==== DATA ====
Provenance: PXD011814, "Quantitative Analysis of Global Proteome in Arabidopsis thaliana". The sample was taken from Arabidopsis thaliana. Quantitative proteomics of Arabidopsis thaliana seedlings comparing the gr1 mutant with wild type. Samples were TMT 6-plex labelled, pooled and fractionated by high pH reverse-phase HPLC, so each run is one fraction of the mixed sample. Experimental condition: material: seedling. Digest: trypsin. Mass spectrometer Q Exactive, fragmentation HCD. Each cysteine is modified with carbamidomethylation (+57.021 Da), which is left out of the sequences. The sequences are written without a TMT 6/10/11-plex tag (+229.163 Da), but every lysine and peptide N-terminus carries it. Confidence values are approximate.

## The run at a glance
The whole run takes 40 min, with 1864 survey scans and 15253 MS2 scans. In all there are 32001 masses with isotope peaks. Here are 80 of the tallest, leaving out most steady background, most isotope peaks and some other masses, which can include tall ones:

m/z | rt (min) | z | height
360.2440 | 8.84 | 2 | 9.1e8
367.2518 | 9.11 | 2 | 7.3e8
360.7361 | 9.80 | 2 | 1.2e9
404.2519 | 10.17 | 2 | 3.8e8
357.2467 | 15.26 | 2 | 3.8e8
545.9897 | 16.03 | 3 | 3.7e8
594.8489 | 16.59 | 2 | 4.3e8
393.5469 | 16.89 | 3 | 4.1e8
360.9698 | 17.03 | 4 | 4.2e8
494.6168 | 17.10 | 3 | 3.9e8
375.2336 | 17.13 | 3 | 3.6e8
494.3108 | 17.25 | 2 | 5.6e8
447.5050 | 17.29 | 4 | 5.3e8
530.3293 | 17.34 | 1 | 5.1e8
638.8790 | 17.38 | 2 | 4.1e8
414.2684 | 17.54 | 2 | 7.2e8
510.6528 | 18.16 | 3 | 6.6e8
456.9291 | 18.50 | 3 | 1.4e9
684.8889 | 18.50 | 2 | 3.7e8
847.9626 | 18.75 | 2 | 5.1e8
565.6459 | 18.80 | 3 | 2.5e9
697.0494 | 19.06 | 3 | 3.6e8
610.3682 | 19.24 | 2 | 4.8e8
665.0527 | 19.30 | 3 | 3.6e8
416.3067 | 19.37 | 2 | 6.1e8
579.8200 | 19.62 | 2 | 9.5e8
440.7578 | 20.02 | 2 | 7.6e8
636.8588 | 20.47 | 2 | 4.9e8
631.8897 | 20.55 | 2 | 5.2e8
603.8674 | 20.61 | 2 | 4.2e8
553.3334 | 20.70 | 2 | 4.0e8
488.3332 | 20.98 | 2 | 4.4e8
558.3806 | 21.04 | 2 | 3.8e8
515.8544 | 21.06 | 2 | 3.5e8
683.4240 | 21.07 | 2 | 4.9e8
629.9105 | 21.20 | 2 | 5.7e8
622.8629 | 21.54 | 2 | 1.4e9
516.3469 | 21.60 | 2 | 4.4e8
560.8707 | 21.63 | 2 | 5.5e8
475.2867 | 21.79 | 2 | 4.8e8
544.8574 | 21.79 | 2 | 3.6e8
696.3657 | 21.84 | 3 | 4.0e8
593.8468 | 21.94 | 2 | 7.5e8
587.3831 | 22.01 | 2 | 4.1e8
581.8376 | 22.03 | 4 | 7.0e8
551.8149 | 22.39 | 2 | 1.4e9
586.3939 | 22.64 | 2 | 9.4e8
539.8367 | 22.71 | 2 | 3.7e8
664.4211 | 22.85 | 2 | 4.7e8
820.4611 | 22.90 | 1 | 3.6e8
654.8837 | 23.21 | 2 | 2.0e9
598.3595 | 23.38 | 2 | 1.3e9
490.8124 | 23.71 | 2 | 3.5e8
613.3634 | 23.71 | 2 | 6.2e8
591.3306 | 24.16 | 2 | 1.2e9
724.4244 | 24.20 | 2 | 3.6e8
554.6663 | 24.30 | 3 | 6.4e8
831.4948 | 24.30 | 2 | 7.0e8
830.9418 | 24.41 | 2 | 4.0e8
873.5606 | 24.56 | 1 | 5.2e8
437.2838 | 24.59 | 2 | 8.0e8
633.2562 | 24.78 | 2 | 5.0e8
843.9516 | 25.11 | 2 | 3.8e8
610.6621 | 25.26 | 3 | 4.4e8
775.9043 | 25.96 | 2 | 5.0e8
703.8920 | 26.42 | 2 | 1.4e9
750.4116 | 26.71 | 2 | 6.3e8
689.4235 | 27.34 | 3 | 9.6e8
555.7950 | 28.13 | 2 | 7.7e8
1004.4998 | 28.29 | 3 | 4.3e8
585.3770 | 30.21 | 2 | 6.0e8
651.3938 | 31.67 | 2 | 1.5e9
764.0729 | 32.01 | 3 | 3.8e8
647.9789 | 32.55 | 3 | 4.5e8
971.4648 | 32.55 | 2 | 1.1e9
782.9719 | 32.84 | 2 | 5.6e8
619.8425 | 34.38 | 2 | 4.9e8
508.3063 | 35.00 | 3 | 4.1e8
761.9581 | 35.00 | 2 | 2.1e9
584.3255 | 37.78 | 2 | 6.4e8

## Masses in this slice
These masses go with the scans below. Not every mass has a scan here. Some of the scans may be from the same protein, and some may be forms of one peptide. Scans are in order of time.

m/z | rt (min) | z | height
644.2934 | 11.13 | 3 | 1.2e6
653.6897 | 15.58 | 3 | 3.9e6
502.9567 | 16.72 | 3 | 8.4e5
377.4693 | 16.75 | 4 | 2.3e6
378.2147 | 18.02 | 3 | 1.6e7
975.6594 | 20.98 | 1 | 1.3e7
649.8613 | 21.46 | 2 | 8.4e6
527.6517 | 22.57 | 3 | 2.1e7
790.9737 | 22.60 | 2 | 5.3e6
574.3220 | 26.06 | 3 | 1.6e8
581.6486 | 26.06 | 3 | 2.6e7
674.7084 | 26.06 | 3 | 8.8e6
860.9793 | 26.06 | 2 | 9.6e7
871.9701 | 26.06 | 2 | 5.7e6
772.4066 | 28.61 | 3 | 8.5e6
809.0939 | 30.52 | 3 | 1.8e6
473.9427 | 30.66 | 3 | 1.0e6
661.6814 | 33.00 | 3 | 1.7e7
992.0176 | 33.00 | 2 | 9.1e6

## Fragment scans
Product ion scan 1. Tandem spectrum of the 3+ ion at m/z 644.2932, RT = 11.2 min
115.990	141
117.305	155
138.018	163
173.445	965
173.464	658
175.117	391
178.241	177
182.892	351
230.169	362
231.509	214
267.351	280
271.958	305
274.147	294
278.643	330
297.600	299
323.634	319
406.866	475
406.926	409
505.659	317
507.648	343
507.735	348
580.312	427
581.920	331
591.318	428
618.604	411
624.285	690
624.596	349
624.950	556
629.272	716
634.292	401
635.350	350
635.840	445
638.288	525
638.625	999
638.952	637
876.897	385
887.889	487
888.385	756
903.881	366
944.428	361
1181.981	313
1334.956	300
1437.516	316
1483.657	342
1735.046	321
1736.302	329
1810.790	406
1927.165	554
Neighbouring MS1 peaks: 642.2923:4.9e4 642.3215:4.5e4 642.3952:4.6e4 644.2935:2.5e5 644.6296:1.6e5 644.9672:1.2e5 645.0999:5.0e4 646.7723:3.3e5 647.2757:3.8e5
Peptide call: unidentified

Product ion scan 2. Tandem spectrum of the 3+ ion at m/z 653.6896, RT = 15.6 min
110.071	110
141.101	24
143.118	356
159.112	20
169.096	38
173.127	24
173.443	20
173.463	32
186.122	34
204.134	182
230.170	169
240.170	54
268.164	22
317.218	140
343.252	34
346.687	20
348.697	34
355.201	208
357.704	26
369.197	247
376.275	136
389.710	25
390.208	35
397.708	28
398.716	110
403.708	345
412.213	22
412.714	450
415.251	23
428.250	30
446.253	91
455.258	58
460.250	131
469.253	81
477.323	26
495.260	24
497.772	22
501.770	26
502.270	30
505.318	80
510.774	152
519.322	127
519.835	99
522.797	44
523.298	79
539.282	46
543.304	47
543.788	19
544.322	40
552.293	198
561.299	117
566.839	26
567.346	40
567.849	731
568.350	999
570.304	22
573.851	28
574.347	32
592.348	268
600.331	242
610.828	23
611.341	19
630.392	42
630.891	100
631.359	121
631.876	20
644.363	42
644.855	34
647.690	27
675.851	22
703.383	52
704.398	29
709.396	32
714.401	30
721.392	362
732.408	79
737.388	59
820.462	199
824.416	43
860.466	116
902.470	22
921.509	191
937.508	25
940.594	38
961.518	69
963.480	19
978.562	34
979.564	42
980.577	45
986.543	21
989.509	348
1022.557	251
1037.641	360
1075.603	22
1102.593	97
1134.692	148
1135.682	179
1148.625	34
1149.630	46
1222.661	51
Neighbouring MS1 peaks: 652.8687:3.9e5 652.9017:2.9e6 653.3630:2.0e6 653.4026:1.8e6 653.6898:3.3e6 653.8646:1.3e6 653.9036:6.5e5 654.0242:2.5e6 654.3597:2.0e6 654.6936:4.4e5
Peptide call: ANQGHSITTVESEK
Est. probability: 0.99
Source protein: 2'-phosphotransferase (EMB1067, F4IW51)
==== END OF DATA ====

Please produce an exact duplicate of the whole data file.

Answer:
Provenance: PXD011814, "Quantitative Analysis of Global Proteome in Arabidopsis thaliana". The sample was taken from Arabidopsis thaliana. Quantitative proteomics of Arabidopsis thaliana seedlings comparing the gr1 mutant with wild type. Samples were TMT 6-plex labelled, pooled and fractionated by high pH reverse-phase HPLC, so each run is one fraction of the mixed sample. Experimental condition: material: seedling. Digest: trypsin. Mass spectrometer Q Exactive, fragmentation HCD. Each cysteine is modified with carbamidomethylation (+57.021 Da), which is left out of the sequences. The sequences are written without a TMT 6/10/11-plex tag (+229.163 Da), but every lysine and peptide N-terminus carries it. Confidence values are approximate.

## The run at a glance
The whole run takes 40 min, with 1864 survey scans and 15253 MS2 scans. In all there are 32001 masses with isotope peaks. Here are 80 of the tallest, leaving out most steady background, most isotope peaks and some other masses, which can include tall ones:

m/z | rt (min) | z | height
360.2440 | 8.84 | 2 | 9.1e8
367.2518 | 9.11 | 2 | 7.3e8
360.7361 | 9.80 | 2 | 1.2e9
404.2519 | 10.17 | 2 | 3.8e8
357.2467 | 15.26 | 2 | 3.8e8
545.9897 | 16.03 | 3 | 3.7e8
594.8489 | 16.59 | 2 | 4.3e8
393.5469 | 16.89 | 3 | 4.1e8
360.9698 | 17.03 | 4 | 4.2e8
494.6168 | 17.10 | 3 | 3.9e8
375.2336 | 17.13 | 3 | 3.6e8
494.3108 | 17.25 | 2 | 5.6e8
447.5050 | 17.29 | 4 | 5.3e8
530.3293 | 17.34 | 1 | 5.1e8
638.8790 | 17.38 | 2 | 4.1e8
414.2684 | 17.54 | 2 | 7.2e8
510.6528 | 18.16 | 3 | 6.6e8
456.9291 | 18.50 | 3 | 1.4e9
684.8889 | 18.50 | 2 | 3.7e8
847.9626 | 18.75 | 2 | 5.1e8
565.6459 | 18.80 | 3 | 2.5e9
697.0494 | 19.06 | 3 | 3.6e8
610.3682 | 19.24 | 2 | 4.8e8
665.0527 | 19.30 | 3 | 3.6e8
416.3067 | 19.37 | 2 | 6.1e8
579.8200 | 19.62 | 2 | 9.5e8
440.7578 | 20.02 | 2 | 7.6e8
636.8588 | 20.47 | 2 | 4.9e8
631.8897 | 20.55 | 2 | 5.2e8
603.8674 | 20.61 | 2 | 4.2e8
553.3334 | 20.70 | 2 | 4.0e8
488.3332 | 20.98 | 2 | 4.4e8
558.3806 | 21.04 | 2 | 3.8e8
515.8544 | 21.06 | 2 | 3.5e8
683.4240 | 21.07 | 2 | 4.9e8
629.9105 | 21.20 | 2 | 5.7e8
622.8629 | 21.54 | 2 | 1.4e9
516.3469 | 21.60 | 2 | 4.4e8
560.8707 | 21.63 | 2 | 5.5e8
475.2867 | 21.79 | 2 | 4.8e8
544.8574 | 21.79 | 2 | 3.6e8
696.3657 | 21.84 | 3 | 4.0e8
593.8468 | 21.94 | 2 | 7.5e8
587.3831 | 22.01 | 2 | 4.1e8
581.8376 | 22.03 | 4 | 7.0e8
551.8149 | 22.39 | 2 | 1.4e9
586.3939 | 22.64 | 2 | 9.4e8
539.8367 | 22.71 | 2 | 3.7e8
664.4211 | 22.85 | 2 | 4.7e8
820.4611 | 22.90 | 1 | 3.6e8
654.8837 | 23.21 | 2 | 2.0e9
598.3595 | 23.38 | 2 | 1.3e9
490.8124 | 23.71 | 2 | 3.5e8
613.3634 | 23.71 | 2 | 6.2e8
591.3306 | 24.16 | 2 | 1.2e9
724.4244 | 24.20 | 2 | 3.6e8
554.6663 | 24.30 | 3 | 6.4e8
831.4948 | 24.30 | 2 | 7.0e8
830.9418 | 24.41 | 2 | 4.0e8
873.5606 | 24.56 | 1 | 5.2e8
437.2838 | 24.59 | 2 | 8.0e8
633.2562 | 24.78 | 2 | 5.0e8
843.9516 | 25.11 | 2 | 3.8e8
610.6621 | 25.26 | 3 | 4.4e8
775.9043 | 25.96 | 2 | 5.0e8
703.8920 | 26.42 | 2 | 1.4e9
750.4116 | 26.71 | 2 | 6.3e8
689.4235 | 27.34 | 3 | 9.6e8
555.7950 | 28.13 | 2 | 7.7e8
1004.4998 | 28.29 | 3 | 4.3e8
585.3770 | 30.21 | 2 | 6.0e8
651.3938 | 31.67 | 2 | 1.5e9
764.0729 | 32.01 | 3 | 3.8e8
647.9789 | 32.55 | 3 | 4.5e8
971.4648 | 32.55 | 2 | 1.1e9
782.9719 | 32.84 | 2 | 5.6e8
619.8425 | 34.38 | 2 | 4.9e8
508.3063 | 35.00 | 3 | 4.1e8
761.9581 | 35.00 | 2 | 2.1e9
584.3255 | 37.78 | 2 | 6.4e8

## Masses in this slice
These masses go with the scans below. Not every mass has a scan here. Some of the scans may be from the same protein, and some may be forms of one peptide. Scans are in order of time.

m/z | rt (min) | z | height
644.2934 | 11.13 | 3 | 1.2e6
653.6897 | 15.58 | 3 | 3.9e6
502.9567 | 16.72 | 3 | 8.4e5
377.4693 | 16.75 | 4 | 2.3e6
378.2147 | 18.02 | 3 | 1.6e7
975.6594 | 20.98 | 1 | 1.3e7
649.8613 | 21.46 | 2 | 8.4e6
527.6517 | 22.57 | 3 | 2.1e7
790.9737 | 22.60 | 2 | 5.3e6
574.3220 | 26.06 | 3 | 1.6e8
581.6486 | 26.06 | 3 | 2.6e7
674.7084 | 26.06 | 3 | 8.8e6
860.9793 | 26.06 | 2 | 9.6e7
871.9701 | 26.06 | 2 | 5.7e6
772.4066 | 28.61 | 3 | 8.5e6
809.0939 | 30.52 | 3 | 1.8e6
473.9427 | 30.66 | 3 | 1.0e6
661.6814 | 33.00 | 3 | 1.7e7
992.0176 | 33.00 | 2 | 9.1e6

## Fragment scans
Product ion scan 1. Tandem spectrum of the 3+ ion at m/z 644.2932, RT = 11.2 min
115.990	141
117.305	155
138.018	163
173.445	965
173.464	658
175.117	391
178.241	177
182.892	351
230.169	362
231.509	214
267.351	280
271.958	305
274.147	294
278.643	330
297.600	299
323.634	319
406.866	475
406.926	409
505.659	317
507.648	343
507.735	348
580.312	427
581.920	331
591.318	428
618.604	411
624.285	690
624.596	349
624.950	556
629.272	716
634.292	401
635.350	350
635.840	445
638.288	525
638.625	999
638.952	637
876.897	385
887.889	487
888.385	756
903.881	366
944.428	361
1181.981	313
1334.956	300
1437.516	316
1483.657	342
1735.046	321
1736.302	329
1810.790	406
1927.165	554
Neighbouring MS1 peaks: 642.2923:4.9e4 642.3215:4.5e4 642.3952:4.6e4 644.2935:2.5e5 644.6296:1.6e5 644.9672:1.2e5 645.0999:5.0e4 646.7723:3.3e5 647.2757:3.8e5
Peptide call: unidentified

Product ion scan 2. Tandem spectrum of the 3+ ion at m/z 653.6896, RT = 15.6 min
110.071	110
141.101	24
143.118	356
159.112	20
169.096	38
173.127	24
173.443	20
173.463	32
186.122	34
204.134	182
230.170	169
240.170	54
268.164	22
317.218	140
343.252	34
346.687	20
348.697	34
355.201	208
357.704	26
369.197	247
376.275	136
389.710	25
390.208	35
397.708	28
398.716	110
403.708	345
412.213	22
412.714	450
415.251	23
428.250	30
446.253	91
455.258	58
460.250	131
469.253	81
477.323	26
495.260	24
497.772	22
501.770	26
502.270	30
505.318	80
510.774	152
519.322	127
519.835	99
522.797	44
523.298	79
539.282	46
543.304	47
543.788	19
544.322	40
552.293	198
561.299	117
566.839	26
567.346	40
567.849	731
568.350	999
570.304	22
573.851	28
574.347	32
592.348	268
600.331	242
610.828	23
611.341	19
630.392	42
630.891	100
631.359	121
631.876	20
644.363	42
644.855	34
647.690	27
675.851	22
703.383	52
704.398	29
709.396	32
714.401	30
721.392	362
732.408	79
737.388	59
820.462	199
824.416	43
860.466	116
902.470	22
921.509	191
937.508	25
940.594	38
961.518	69
963.480	19
978.562	34
979.564	42
980.577	45
986.543	21
989.509	348
1022.557	251
1037.641	360
1075.603	22
1102.593	97
1134.692	148
1135.682	179
1148.625	34
1149.630	46
1222.661	51
Neighbouring MS1 peaks: 652.8687:3.9e5 652.9017:2.9e6 653.3630:2.0e6 653.4026:1.8e6 653.6898:3.3e6 653.8646:1.3e6 653.9036:6.5e5 654.0242:2.5e6 654.3597:2.0e6 654.6936:4.4e5
Peptide call: ANQGHSITTVESEK
Est. probability: 0.99
Source protein: 2'-phosphotransferase (EMB1067, F4IW51)